Time well spent
Between planning and construction, battles with regulators and fending off angry residents, it takes about seven years for a new wind farm to actually start spinning. That may be frustrating under normal circumstances, but these time lags have actually proved incredibly useful over recent months. “Given the long project times we work with in offshore wind,” Kaser explains, “we are accustomed to thinking ahead and mitigating long-term risks. The same sound fundamental planning and risk-management practices required for successful projects benefitted us in these Covid-19 times.” Indeed, Kaser adds, though there were challenges early on, no Gamesa deliveries have been affected by the pandemic so far.
Not that Siemens Gamesa has quite been able to carry on as normal. Like every company on earth, big or small, it’s had to change how it does business. That includes boosting cleaning in factories and encouraging staff to work at home, even if Kaser notes that “keeping cohesion” among teams scattered in different neighbourhoods can be tough too. When it comes to supply chains in particular, meanwhile, equipment manufacturers have looked to diversify their options. As Barla notes, that’s especially true in the onshore market – for turbines destined far from shore, there are fewer options. All the same, companies are looking further afield for the technology they need, with South East Asian countries such as Malaysia and Thailand primed to build more extensive power units and semiconductors.
More broadly, manufacturers and operators are reexamining the human side of the supply chain too. Though we tend to think of the field as a purely technical one – getting springs and motors and blades from place to place – what happens if your flesh-and-blood engineers are locked down at home? Once again, Kaser suggests, his team can borrow from earlier experiences, particularly when it comes to remote monitoring of sites. “Siemens Gamesa has had advanced remote monitoring for many years,” he says, explaining that globally his company monitors over 10,000 turbines every single day. And given 85% of faults can be fixed remotely, this puts the company in a strong position – whether future lockdowns prevent staff from travelling to a site, or if social distancing rules preclude them from sitting on a cramped maintenance vessel.
If the competition is even half as organised as Siemens Gamesa, in other words, it seems clear that the wind industry isn’t quite as lost as you might imagine. Not that intrepid executives such as Kaser can do everything alone. As his colleague Steve Dayney – the North American head of offshore – says, cooperation with national and local governments has been instrumental in surviving the past year relatively unscathed. Getting the industry back on its feet certainly required a strong collaboration across the board. “Whether in China, India, Germany or Morocco, we have relied on their guidelines for health and safety to help us keep our employees safe,” Dayney says. The same is true in the US, Dayney adds, explaining that from slashed red tape to new port infrastructure, “We appreciate the support of the [government] on its efforts to simplify and streamline the development of major projects.”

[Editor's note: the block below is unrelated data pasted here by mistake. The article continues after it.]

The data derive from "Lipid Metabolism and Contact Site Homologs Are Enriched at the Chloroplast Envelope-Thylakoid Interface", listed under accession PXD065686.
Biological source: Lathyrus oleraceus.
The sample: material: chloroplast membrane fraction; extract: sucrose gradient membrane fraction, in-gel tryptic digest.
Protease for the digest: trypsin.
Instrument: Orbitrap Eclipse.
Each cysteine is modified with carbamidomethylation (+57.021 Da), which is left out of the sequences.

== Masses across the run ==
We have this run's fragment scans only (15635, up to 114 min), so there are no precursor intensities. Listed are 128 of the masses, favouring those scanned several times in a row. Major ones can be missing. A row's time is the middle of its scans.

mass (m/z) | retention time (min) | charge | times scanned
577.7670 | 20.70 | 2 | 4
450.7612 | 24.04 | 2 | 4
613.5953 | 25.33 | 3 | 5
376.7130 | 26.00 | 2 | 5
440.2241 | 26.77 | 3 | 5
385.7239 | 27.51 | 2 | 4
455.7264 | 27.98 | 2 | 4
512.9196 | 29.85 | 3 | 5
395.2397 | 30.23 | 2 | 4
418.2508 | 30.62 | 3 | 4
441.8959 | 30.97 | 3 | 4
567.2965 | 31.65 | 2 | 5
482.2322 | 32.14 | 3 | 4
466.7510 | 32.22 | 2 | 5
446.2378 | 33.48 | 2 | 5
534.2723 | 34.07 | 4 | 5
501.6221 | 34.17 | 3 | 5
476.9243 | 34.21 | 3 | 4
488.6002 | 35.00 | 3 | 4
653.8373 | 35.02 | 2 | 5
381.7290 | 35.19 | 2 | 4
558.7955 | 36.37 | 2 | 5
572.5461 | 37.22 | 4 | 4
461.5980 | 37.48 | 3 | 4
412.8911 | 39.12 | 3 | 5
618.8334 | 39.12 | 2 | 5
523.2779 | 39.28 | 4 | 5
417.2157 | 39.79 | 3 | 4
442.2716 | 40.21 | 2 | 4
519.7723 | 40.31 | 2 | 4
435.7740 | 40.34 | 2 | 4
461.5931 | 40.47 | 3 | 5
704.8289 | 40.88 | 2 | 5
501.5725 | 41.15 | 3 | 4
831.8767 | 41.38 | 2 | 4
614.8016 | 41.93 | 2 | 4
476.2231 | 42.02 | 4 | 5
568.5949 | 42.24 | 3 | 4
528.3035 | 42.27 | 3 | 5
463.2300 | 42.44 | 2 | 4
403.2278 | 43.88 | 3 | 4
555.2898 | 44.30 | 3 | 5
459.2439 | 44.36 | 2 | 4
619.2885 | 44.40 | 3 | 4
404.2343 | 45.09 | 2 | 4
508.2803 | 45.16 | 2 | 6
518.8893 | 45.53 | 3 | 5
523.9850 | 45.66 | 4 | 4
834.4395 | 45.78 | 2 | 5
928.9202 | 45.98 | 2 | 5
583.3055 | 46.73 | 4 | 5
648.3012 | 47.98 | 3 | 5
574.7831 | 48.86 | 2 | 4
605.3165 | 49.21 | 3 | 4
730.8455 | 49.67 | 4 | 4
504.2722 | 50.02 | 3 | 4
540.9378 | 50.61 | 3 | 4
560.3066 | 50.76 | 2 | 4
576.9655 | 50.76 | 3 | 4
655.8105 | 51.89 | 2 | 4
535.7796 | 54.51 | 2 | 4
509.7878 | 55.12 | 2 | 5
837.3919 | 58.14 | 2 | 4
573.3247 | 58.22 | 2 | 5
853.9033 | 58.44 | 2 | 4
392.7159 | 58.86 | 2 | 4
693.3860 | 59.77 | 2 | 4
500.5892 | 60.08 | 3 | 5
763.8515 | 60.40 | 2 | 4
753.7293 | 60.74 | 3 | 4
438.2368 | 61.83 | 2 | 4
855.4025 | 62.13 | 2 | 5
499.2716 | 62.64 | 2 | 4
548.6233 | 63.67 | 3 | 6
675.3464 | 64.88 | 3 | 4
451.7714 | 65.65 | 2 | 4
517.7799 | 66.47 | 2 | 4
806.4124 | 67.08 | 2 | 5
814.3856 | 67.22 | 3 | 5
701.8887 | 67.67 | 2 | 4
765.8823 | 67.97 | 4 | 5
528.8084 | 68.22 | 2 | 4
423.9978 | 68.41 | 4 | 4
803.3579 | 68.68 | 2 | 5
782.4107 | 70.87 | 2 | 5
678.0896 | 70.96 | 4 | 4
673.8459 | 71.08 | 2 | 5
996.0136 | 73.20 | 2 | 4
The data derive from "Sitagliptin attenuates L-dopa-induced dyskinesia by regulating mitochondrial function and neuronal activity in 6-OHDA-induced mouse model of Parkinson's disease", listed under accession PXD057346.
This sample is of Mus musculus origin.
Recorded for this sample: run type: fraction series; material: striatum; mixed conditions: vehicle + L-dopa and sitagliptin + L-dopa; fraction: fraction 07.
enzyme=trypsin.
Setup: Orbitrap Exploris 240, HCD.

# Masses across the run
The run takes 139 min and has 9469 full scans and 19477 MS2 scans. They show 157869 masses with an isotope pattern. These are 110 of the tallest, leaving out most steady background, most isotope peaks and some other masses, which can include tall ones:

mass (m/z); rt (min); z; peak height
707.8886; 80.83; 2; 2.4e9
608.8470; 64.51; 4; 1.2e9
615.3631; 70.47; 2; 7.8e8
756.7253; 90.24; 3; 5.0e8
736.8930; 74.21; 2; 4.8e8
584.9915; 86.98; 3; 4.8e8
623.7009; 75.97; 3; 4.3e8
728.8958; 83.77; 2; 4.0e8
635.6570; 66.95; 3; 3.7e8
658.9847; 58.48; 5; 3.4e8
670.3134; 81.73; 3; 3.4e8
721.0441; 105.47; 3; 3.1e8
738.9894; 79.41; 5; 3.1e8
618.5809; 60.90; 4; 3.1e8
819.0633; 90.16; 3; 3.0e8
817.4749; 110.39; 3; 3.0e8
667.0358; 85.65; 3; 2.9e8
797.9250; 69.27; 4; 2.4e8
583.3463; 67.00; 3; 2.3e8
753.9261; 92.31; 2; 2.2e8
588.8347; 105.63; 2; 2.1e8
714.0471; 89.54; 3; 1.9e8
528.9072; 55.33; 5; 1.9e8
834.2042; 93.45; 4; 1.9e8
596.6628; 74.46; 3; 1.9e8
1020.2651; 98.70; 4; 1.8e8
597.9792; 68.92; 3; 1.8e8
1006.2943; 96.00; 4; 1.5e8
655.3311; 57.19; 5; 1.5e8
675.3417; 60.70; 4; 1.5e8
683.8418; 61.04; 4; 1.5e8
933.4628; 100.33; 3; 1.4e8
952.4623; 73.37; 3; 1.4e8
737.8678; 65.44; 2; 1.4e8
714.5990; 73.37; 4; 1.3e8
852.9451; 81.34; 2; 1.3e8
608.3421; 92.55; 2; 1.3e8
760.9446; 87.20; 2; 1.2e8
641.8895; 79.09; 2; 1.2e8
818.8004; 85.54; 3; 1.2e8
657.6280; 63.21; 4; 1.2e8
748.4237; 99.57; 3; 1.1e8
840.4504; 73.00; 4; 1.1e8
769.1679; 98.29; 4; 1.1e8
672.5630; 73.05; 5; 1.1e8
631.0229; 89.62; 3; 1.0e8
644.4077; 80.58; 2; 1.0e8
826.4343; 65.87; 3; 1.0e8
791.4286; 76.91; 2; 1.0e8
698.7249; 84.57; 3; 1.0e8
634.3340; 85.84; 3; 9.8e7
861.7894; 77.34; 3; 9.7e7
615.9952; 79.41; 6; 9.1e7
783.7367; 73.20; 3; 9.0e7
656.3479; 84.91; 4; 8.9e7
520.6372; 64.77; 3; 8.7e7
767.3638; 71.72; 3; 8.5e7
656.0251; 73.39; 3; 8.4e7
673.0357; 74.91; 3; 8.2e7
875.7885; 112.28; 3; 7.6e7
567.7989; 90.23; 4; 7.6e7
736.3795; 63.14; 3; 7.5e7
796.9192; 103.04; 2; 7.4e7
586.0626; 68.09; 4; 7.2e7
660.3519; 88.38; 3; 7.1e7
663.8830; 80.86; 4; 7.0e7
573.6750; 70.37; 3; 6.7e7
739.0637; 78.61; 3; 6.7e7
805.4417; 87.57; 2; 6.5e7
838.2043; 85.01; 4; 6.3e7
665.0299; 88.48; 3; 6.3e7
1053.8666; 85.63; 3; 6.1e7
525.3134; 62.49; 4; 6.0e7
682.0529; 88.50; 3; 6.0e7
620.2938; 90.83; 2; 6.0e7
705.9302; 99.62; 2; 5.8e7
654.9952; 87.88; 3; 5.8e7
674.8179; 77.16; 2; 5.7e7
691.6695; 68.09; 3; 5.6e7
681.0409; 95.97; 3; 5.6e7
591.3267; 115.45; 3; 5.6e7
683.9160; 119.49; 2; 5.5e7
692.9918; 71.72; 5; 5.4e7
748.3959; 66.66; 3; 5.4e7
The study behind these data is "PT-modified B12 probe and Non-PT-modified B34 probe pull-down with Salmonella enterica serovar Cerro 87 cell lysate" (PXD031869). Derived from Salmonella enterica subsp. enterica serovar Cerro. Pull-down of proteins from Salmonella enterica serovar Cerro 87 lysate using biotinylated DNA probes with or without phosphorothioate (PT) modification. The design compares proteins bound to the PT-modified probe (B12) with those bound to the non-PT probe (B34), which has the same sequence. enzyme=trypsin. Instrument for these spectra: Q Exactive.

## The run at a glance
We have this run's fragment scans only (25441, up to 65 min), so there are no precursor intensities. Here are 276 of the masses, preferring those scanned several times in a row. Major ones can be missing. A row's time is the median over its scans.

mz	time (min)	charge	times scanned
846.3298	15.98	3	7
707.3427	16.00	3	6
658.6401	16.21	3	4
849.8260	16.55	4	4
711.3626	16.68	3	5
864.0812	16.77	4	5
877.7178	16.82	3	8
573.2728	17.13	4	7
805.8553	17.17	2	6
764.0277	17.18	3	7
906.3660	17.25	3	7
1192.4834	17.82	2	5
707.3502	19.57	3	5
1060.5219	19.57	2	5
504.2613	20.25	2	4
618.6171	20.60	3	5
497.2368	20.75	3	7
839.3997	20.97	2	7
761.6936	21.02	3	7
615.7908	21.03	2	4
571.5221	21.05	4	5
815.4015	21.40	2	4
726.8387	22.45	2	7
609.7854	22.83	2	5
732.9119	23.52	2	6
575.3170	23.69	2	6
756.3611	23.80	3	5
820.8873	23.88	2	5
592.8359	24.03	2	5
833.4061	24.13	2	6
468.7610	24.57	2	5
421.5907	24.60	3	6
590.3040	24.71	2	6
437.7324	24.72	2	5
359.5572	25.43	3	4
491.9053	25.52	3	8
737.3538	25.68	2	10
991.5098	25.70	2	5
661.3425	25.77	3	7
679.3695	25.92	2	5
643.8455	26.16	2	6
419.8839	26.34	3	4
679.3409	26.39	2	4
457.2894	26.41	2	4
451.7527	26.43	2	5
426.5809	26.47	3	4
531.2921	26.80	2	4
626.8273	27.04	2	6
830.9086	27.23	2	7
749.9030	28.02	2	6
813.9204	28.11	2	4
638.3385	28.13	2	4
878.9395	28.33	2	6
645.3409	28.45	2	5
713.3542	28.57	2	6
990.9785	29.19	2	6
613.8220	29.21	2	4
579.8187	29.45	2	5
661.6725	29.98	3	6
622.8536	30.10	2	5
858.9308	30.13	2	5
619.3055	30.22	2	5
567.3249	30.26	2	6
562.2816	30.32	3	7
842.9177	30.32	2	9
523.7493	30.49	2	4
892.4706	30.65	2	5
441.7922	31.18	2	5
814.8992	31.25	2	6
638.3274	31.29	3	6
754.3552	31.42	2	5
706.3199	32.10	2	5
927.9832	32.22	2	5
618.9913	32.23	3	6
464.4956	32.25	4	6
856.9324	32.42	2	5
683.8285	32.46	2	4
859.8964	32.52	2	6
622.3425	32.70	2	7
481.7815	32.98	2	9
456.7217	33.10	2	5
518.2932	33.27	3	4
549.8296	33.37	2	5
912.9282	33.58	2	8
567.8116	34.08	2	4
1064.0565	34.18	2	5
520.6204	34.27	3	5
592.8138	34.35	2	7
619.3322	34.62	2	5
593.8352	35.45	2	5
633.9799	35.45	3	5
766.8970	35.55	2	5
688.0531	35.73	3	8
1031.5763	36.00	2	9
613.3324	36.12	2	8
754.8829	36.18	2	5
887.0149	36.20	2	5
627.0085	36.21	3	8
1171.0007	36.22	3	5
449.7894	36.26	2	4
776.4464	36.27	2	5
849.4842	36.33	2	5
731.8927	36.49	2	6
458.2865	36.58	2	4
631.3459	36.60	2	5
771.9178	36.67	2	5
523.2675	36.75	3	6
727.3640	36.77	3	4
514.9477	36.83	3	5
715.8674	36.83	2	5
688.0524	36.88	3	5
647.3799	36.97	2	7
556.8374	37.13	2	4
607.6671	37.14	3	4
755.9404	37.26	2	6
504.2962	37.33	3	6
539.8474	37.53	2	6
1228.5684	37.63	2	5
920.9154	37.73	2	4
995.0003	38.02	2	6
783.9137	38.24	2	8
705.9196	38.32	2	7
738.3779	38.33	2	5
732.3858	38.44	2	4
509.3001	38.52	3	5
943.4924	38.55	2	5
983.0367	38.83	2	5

The world keeps spinning
What, then, for the future of the wind energy supply chain? Given how well his company’s fared so far, Dayney is unsurprisingly upbeat, especially when it comes to growth. “Siemens Gamesa is ready for the US offshore market, and we see a significant construction market developing from 2022 onward, and we plan to use our unparalleled experience to make it a success.”
“To a certain extent, Covid-19 is a blessing in disguise, as they [companies] are forced to switch up the supply chain.”
Energy value of wind turbine projects that suffered delays due to the pandemic.
US Energy Information Administration
Shashi Barla makes a similar point, suggesting that companies are busy expanding their supply chains in anticipation of future pandemics. “Companies are expanding the offshore supply chain into new geographies. To a certain extent, Covid-19 is a blessing in disguise, as they are forced to switch up the supply chain.”
Beyond where they procure components, meanwhile, Kaser wonders if the shocks of the past year will push companies to keep more in stock, just in case disaster strikes again. “On the inventory side, we believe that many industries in general may now need to rethink their approach to keeping minimal stock on hand and relying on just-in-time deliveries. The crisis has driven the risks of this way of operating home.”
One would hope that the wind industry would absorb these lessons sooner than most. With so many jobs on the line – to say nothing of the future of the planet at large – it would be a pity if the optimists were knocked back yet again.